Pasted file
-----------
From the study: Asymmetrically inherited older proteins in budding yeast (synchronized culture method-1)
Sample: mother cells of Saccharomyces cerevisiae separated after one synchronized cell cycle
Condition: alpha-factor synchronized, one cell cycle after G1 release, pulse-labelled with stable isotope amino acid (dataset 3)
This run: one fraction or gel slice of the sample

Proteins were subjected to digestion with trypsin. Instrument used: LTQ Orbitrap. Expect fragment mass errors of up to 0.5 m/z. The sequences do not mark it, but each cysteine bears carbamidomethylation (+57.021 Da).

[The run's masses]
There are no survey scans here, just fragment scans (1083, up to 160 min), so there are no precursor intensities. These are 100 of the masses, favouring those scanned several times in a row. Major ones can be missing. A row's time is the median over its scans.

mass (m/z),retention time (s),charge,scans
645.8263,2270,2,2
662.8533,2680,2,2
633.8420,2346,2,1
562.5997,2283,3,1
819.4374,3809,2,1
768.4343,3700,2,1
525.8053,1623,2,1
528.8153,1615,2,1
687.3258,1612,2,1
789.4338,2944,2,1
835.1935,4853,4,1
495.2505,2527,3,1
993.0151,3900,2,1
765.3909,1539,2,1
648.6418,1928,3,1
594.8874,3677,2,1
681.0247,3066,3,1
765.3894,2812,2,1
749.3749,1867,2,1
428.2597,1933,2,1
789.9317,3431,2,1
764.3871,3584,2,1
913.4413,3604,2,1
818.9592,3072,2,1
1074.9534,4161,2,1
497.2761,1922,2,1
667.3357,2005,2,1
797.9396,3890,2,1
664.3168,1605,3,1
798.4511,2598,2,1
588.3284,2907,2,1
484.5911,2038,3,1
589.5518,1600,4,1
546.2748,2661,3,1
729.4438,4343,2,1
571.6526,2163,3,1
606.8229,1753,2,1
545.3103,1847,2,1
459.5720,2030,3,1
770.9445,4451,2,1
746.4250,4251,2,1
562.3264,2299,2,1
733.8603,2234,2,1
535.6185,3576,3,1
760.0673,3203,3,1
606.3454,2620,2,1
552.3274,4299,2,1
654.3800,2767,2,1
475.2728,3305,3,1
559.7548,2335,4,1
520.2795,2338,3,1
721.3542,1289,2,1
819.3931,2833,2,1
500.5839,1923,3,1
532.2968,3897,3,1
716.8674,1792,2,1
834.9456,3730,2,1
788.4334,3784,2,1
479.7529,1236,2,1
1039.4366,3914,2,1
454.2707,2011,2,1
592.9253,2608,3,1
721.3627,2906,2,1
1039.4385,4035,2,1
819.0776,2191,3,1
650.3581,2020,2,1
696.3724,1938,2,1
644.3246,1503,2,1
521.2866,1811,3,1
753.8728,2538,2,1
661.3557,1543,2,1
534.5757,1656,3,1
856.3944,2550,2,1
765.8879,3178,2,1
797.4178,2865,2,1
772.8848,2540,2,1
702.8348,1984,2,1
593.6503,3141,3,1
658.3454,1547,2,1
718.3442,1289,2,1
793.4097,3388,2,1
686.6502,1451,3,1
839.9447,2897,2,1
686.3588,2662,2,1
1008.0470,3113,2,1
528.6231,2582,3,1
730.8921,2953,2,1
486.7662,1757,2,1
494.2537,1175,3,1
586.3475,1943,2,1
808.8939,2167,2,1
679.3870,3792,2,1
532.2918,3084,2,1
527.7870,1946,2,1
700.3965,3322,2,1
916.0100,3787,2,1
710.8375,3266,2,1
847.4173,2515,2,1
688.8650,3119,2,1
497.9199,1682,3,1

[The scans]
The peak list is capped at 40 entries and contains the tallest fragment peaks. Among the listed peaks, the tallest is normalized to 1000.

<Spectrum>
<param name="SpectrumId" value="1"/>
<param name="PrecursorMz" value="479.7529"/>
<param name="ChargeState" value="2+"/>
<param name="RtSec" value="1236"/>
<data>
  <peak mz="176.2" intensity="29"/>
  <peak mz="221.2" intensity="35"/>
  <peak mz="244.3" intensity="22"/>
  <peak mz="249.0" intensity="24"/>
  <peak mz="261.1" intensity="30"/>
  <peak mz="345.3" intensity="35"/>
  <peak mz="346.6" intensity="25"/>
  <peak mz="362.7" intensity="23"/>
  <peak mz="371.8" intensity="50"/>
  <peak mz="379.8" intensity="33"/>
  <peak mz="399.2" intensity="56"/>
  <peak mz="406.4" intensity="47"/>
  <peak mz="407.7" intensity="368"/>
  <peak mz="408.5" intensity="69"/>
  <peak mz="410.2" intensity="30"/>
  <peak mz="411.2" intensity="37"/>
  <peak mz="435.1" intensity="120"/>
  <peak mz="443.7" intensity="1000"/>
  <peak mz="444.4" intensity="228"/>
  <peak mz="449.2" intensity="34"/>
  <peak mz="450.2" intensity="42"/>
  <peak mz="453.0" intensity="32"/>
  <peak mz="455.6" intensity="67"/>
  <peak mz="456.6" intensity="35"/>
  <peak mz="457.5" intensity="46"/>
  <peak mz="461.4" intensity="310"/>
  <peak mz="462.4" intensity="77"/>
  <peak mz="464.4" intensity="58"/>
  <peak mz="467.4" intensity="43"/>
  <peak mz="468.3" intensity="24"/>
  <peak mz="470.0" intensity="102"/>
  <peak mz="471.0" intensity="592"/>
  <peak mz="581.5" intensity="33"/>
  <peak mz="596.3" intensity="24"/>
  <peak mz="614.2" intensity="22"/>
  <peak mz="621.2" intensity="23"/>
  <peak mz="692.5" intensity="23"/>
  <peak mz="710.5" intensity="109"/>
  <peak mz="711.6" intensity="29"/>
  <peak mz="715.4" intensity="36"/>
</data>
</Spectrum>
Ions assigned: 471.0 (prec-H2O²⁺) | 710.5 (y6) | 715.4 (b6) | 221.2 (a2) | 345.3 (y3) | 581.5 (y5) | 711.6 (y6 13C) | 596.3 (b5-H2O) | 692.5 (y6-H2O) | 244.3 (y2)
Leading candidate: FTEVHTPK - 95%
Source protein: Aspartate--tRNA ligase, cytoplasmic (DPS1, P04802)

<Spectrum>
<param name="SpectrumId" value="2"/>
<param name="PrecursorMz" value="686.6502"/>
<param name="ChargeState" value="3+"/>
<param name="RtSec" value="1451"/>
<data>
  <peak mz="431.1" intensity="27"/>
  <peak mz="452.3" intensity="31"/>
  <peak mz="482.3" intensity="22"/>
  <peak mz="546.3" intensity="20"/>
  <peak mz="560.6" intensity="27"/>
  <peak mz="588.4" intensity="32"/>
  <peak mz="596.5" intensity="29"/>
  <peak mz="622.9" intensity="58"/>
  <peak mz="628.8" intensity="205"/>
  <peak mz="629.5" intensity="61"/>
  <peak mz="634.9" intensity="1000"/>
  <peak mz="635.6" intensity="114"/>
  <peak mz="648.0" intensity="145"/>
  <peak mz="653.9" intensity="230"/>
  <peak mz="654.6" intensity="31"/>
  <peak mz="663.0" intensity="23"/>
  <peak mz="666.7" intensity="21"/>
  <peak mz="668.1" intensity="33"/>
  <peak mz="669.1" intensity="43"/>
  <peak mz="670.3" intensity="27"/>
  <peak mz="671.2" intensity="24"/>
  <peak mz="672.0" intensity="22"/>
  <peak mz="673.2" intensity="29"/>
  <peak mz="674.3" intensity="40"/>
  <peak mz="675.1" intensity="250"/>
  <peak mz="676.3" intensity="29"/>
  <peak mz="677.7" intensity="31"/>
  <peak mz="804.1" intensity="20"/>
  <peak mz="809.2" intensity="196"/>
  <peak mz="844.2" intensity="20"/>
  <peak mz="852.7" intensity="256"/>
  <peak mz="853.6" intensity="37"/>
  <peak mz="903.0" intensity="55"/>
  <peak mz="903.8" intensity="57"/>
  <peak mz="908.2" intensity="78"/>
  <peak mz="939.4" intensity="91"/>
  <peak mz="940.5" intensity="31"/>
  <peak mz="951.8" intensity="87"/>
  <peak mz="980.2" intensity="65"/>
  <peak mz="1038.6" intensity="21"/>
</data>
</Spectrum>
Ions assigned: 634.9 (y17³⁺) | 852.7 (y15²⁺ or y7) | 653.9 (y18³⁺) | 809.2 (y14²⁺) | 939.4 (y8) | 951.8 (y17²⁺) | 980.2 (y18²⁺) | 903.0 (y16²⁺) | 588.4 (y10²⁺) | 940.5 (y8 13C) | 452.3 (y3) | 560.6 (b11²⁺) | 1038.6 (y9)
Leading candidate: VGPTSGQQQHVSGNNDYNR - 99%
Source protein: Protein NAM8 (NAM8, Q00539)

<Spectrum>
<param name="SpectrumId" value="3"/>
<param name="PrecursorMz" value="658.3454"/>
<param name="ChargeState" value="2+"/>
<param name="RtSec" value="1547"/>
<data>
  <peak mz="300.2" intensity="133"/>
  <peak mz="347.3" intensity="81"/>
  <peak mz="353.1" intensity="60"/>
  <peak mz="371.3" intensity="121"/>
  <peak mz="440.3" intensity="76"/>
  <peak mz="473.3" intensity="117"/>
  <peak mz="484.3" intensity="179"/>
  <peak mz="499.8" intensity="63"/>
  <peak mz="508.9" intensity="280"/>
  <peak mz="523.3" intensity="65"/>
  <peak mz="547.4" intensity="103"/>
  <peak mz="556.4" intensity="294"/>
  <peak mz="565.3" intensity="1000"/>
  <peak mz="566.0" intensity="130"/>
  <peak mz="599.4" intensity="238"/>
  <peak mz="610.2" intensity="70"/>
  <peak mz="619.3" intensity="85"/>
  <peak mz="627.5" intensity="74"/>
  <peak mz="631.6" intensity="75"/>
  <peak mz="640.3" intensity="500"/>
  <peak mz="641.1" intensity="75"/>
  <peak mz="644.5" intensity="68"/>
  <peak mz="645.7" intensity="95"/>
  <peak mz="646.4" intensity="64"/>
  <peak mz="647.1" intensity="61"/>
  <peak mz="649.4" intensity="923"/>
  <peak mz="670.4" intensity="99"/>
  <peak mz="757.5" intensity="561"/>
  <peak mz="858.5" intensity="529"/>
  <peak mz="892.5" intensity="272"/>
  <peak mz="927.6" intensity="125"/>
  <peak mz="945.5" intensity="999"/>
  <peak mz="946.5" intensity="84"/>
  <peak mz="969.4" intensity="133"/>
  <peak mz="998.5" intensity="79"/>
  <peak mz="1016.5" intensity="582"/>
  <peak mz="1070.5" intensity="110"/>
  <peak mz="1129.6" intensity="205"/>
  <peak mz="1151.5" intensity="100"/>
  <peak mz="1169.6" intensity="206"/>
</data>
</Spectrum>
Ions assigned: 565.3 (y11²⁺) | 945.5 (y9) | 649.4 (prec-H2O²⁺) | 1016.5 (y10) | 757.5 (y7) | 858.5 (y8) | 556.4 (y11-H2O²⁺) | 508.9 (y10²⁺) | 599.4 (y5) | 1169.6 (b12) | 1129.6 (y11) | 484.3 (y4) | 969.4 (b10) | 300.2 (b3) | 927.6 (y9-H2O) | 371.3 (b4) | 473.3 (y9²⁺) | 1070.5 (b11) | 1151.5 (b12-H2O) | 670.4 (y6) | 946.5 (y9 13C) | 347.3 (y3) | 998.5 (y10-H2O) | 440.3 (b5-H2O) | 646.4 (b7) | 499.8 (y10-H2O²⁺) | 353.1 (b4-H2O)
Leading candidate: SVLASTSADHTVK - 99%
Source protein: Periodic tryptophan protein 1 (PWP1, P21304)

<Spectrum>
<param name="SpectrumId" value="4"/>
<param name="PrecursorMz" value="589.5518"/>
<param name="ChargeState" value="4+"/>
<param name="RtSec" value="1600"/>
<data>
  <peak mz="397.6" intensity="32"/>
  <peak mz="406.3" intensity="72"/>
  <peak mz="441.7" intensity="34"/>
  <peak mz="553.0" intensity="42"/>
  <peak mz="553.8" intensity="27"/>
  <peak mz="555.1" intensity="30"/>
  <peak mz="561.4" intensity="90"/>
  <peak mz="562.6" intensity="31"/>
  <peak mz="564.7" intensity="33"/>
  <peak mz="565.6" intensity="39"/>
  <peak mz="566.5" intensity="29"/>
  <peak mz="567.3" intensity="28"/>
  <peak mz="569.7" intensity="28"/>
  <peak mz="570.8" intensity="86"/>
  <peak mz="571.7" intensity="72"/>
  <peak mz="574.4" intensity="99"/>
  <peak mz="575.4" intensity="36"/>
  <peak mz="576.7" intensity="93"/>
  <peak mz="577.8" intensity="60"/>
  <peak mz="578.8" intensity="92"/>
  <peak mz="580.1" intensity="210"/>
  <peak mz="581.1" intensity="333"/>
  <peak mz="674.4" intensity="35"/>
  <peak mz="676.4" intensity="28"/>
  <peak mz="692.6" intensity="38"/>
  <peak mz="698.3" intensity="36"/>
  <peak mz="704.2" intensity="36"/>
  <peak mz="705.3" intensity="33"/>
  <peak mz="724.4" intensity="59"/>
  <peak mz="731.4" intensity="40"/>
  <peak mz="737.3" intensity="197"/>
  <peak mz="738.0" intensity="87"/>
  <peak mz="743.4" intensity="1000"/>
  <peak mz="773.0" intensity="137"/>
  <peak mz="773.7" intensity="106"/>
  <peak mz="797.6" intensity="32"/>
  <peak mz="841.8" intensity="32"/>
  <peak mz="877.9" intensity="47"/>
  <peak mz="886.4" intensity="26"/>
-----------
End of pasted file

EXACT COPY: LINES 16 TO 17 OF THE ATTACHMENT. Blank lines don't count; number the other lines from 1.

528.8153,1615,2,1
687.3258,1612,2,1